Y: Voices often indicate thoughts and emotions indirectly. Cues in the form of pitches, tones, and pauses are qualities of voices that listeners use to make inferences about a speaker’s mind.
D: But those cues aren’t always represented in content that we read, like in a transcript or a text message. That can lead to considerable confusion between communicators.
Y: And when it comes to communication around topics of intense disagreement, like political primaries, hearing a person speak their opinion, rather than just reading a statement of it, makes individuals from the opposition seem more mentally capable.
D: Research in psychology has shown that when we read a person’s opinion that disputes our own, we actually judge them as less capable to think and reason at all, compared to when we hear their opinions vocalized.
Y: Audio and audiovisual media don’t affect our evaluation of opinions we already agree with. But when a disagreement is at stake, the medium we choose to learn about another person’s opinions plays an important role.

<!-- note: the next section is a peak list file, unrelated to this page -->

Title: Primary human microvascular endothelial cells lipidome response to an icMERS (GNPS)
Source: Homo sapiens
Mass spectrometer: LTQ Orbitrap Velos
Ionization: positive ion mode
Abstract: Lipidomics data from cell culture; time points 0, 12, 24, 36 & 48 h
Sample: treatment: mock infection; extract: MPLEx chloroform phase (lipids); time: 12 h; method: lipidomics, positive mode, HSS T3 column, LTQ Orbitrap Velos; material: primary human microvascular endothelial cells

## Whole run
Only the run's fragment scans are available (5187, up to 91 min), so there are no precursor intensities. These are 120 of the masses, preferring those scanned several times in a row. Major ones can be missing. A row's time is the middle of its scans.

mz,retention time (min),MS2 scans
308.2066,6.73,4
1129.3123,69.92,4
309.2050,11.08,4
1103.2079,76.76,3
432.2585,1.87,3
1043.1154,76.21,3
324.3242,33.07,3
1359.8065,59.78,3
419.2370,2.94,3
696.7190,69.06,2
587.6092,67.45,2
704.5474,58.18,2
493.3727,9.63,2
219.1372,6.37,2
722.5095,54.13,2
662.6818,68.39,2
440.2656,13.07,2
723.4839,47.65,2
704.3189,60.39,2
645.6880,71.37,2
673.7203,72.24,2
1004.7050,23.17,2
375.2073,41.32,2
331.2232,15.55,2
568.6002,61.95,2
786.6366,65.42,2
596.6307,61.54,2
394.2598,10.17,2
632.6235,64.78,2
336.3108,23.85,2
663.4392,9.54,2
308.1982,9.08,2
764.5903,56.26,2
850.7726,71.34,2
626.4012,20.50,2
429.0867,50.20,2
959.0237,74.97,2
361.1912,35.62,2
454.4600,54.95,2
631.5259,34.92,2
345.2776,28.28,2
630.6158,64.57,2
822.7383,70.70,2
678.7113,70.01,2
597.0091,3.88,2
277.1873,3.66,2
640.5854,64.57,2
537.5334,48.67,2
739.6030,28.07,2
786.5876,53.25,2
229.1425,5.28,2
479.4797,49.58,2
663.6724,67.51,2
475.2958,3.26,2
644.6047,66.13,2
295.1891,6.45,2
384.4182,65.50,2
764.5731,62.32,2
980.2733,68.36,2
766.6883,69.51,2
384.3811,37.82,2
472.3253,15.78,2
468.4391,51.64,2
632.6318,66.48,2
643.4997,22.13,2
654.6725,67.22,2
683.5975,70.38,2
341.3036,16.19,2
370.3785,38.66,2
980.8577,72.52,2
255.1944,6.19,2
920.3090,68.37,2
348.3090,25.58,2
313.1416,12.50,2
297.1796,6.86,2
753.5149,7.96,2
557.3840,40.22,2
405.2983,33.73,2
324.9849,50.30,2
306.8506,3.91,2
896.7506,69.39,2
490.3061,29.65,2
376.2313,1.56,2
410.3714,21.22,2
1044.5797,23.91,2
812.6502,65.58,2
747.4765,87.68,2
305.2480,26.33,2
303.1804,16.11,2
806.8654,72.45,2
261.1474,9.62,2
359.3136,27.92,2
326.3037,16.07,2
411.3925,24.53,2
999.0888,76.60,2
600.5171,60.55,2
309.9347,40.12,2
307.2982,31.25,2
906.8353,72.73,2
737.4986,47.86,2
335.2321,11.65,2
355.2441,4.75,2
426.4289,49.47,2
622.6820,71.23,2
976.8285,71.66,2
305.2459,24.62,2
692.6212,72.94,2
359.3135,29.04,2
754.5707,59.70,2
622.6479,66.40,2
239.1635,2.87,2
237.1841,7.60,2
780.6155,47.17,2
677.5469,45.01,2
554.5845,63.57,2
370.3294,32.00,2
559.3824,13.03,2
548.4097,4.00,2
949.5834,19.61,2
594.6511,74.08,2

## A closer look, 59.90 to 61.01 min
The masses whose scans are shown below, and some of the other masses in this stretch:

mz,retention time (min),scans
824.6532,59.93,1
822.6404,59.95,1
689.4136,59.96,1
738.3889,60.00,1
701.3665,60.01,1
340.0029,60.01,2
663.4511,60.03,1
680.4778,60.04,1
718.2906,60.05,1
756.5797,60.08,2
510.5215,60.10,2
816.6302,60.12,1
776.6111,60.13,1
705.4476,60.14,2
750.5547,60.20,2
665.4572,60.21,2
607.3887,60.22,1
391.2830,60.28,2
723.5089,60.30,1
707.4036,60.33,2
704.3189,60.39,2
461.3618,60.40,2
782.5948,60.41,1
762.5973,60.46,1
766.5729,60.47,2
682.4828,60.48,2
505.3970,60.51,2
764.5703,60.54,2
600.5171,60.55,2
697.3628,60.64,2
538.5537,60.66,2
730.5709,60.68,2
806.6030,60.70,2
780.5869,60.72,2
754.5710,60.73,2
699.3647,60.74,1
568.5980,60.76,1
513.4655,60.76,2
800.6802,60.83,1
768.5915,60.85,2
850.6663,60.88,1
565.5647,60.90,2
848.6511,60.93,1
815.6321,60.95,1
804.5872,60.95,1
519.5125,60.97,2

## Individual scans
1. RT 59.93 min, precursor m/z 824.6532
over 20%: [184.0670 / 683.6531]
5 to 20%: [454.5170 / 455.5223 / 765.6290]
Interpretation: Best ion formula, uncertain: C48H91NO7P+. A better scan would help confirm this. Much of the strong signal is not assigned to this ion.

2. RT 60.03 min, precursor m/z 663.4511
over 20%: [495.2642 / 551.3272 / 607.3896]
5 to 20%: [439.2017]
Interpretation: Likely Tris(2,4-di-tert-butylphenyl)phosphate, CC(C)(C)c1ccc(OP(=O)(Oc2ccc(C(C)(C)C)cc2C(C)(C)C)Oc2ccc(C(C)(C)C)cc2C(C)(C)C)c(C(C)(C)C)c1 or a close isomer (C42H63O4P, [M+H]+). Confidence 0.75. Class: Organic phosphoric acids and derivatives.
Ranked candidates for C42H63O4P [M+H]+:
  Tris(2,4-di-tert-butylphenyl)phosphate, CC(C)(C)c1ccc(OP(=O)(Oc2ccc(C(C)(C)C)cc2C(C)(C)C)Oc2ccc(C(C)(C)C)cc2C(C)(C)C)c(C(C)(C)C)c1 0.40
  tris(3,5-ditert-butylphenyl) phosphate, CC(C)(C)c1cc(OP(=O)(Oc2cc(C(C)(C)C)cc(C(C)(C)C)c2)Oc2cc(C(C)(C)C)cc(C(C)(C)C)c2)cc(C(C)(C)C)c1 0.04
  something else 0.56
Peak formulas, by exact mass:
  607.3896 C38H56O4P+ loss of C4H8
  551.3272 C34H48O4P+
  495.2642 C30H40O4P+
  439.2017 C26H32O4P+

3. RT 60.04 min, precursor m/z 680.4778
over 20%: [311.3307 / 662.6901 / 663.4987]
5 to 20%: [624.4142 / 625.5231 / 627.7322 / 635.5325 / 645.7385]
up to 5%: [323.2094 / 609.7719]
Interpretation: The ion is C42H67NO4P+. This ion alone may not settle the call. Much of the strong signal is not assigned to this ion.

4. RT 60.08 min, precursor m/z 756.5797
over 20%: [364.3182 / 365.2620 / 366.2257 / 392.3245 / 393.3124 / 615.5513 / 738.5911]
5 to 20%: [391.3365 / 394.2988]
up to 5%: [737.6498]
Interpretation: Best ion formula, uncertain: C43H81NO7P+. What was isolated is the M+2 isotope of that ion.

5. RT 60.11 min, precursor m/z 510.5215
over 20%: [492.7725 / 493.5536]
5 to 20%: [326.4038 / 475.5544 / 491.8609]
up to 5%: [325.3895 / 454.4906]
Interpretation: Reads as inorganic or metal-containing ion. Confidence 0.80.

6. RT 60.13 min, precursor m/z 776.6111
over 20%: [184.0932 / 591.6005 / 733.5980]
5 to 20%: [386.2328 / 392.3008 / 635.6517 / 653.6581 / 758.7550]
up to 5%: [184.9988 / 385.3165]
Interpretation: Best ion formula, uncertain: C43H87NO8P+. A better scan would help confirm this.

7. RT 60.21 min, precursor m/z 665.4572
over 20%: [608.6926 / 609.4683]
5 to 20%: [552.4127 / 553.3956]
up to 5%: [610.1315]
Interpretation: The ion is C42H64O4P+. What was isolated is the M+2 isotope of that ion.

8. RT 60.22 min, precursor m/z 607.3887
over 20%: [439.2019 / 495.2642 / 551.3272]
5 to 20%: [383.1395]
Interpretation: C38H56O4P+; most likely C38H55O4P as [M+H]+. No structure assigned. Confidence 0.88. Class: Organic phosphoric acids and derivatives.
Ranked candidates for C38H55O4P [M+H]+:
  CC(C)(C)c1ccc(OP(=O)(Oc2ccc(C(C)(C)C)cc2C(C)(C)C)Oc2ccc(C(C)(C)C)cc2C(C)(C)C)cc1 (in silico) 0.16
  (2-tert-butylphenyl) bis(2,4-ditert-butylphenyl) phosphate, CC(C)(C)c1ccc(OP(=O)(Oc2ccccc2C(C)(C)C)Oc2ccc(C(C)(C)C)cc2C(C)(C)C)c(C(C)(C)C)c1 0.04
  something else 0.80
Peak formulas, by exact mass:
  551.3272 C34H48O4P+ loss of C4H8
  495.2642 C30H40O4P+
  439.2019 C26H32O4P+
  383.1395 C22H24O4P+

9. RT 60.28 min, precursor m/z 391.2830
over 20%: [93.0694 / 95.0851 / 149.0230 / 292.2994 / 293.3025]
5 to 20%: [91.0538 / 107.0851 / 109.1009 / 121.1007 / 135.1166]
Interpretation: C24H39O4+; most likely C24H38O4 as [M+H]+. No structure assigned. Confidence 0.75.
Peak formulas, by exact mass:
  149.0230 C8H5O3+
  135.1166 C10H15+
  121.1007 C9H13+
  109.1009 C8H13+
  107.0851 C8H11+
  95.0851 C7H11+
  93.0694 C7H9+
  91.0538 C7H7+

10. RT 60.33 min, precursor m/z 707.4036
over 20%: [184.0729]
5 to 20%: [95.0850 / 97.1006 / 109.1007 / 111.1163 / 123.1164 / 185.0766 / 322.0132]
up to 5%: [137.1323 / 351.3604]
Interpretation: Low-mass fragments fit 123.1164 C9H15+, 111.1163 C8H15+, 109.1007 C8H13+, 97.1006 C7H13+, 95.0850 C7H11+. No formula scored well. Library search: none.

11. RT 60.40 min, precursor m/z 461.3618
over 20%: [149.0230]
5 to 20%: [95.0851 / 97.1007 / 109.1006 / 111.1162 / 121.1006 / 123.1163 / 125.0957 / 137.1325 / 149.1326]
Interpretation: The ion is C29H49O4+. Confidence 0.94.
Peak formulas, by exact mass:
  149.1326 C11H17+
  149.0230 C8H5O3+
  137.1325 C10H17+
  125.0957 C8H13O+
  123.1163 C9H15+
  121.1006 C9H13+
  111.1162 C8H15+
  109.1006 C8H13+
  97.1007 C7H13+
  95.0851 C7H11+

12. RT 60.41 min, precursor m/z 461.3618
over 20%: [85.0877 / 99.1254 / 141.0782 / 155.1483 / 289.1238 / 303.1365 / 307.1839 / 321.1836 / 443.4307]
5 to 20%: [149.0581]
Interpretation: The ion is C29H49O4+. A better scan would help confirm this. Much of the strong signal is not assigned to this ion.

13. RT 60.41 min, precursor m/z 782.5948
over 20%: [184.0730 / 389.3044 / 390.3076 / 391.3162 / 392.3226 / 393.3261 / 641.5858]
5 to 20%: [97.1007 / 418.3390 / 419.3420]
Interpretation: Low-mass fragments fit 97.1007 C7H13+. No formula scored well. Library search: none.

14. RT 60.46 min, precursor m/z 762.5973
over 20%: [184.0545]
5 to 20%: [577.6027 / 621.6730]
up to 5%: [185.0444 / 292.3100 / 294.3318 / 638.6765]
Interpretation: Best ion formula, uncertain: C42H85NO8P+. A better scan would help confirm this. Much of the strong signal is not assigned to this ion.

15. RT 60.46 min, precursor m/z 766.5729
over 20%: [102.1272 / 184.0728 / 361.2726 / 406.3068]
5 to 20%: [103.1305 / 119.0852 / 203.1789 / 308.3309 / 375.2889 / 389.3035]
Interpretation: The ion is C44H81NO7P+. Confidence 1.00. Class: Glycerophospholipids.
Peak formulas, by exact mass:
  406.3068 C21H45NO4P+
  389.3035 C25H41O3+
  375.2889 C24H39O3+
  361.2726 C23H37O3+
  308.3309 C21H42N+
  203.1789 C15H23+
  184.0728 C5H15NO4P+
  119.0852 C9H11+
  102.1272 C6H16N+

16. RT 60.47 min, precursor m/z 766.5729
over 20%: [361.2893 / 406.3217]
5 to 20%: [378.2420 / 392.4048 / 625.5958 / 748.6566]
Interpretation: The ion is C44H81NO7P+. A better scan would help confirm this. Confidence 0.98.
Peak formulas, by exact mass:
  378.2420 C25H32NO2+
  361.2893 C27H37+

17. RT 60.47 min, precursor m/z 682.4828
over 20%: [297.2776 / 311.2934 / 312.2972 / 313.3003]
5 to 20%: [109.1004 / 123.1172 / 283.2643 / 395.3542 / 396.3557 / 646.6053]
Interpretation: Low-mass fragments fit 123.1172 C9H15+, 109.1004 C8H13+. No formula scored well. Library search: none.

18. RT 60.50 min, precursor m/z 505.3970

D: It may come as no surprise to our listeners that audio media can make people’s words sound more intellectually capable, and so, more uniquely human.
Y: On a practical level, this means that giving an ear to the literal voice of the opposition on an issue that they care about can allow people to recognize a difference in belief without belittling the minds of others.
D: The media we use to get our news and communicate about issues online is a crucial factor in how you form an impression of the other side’s thinking.
Y: Choose wisely. Tune into media sources that can enable more humanization and better communication.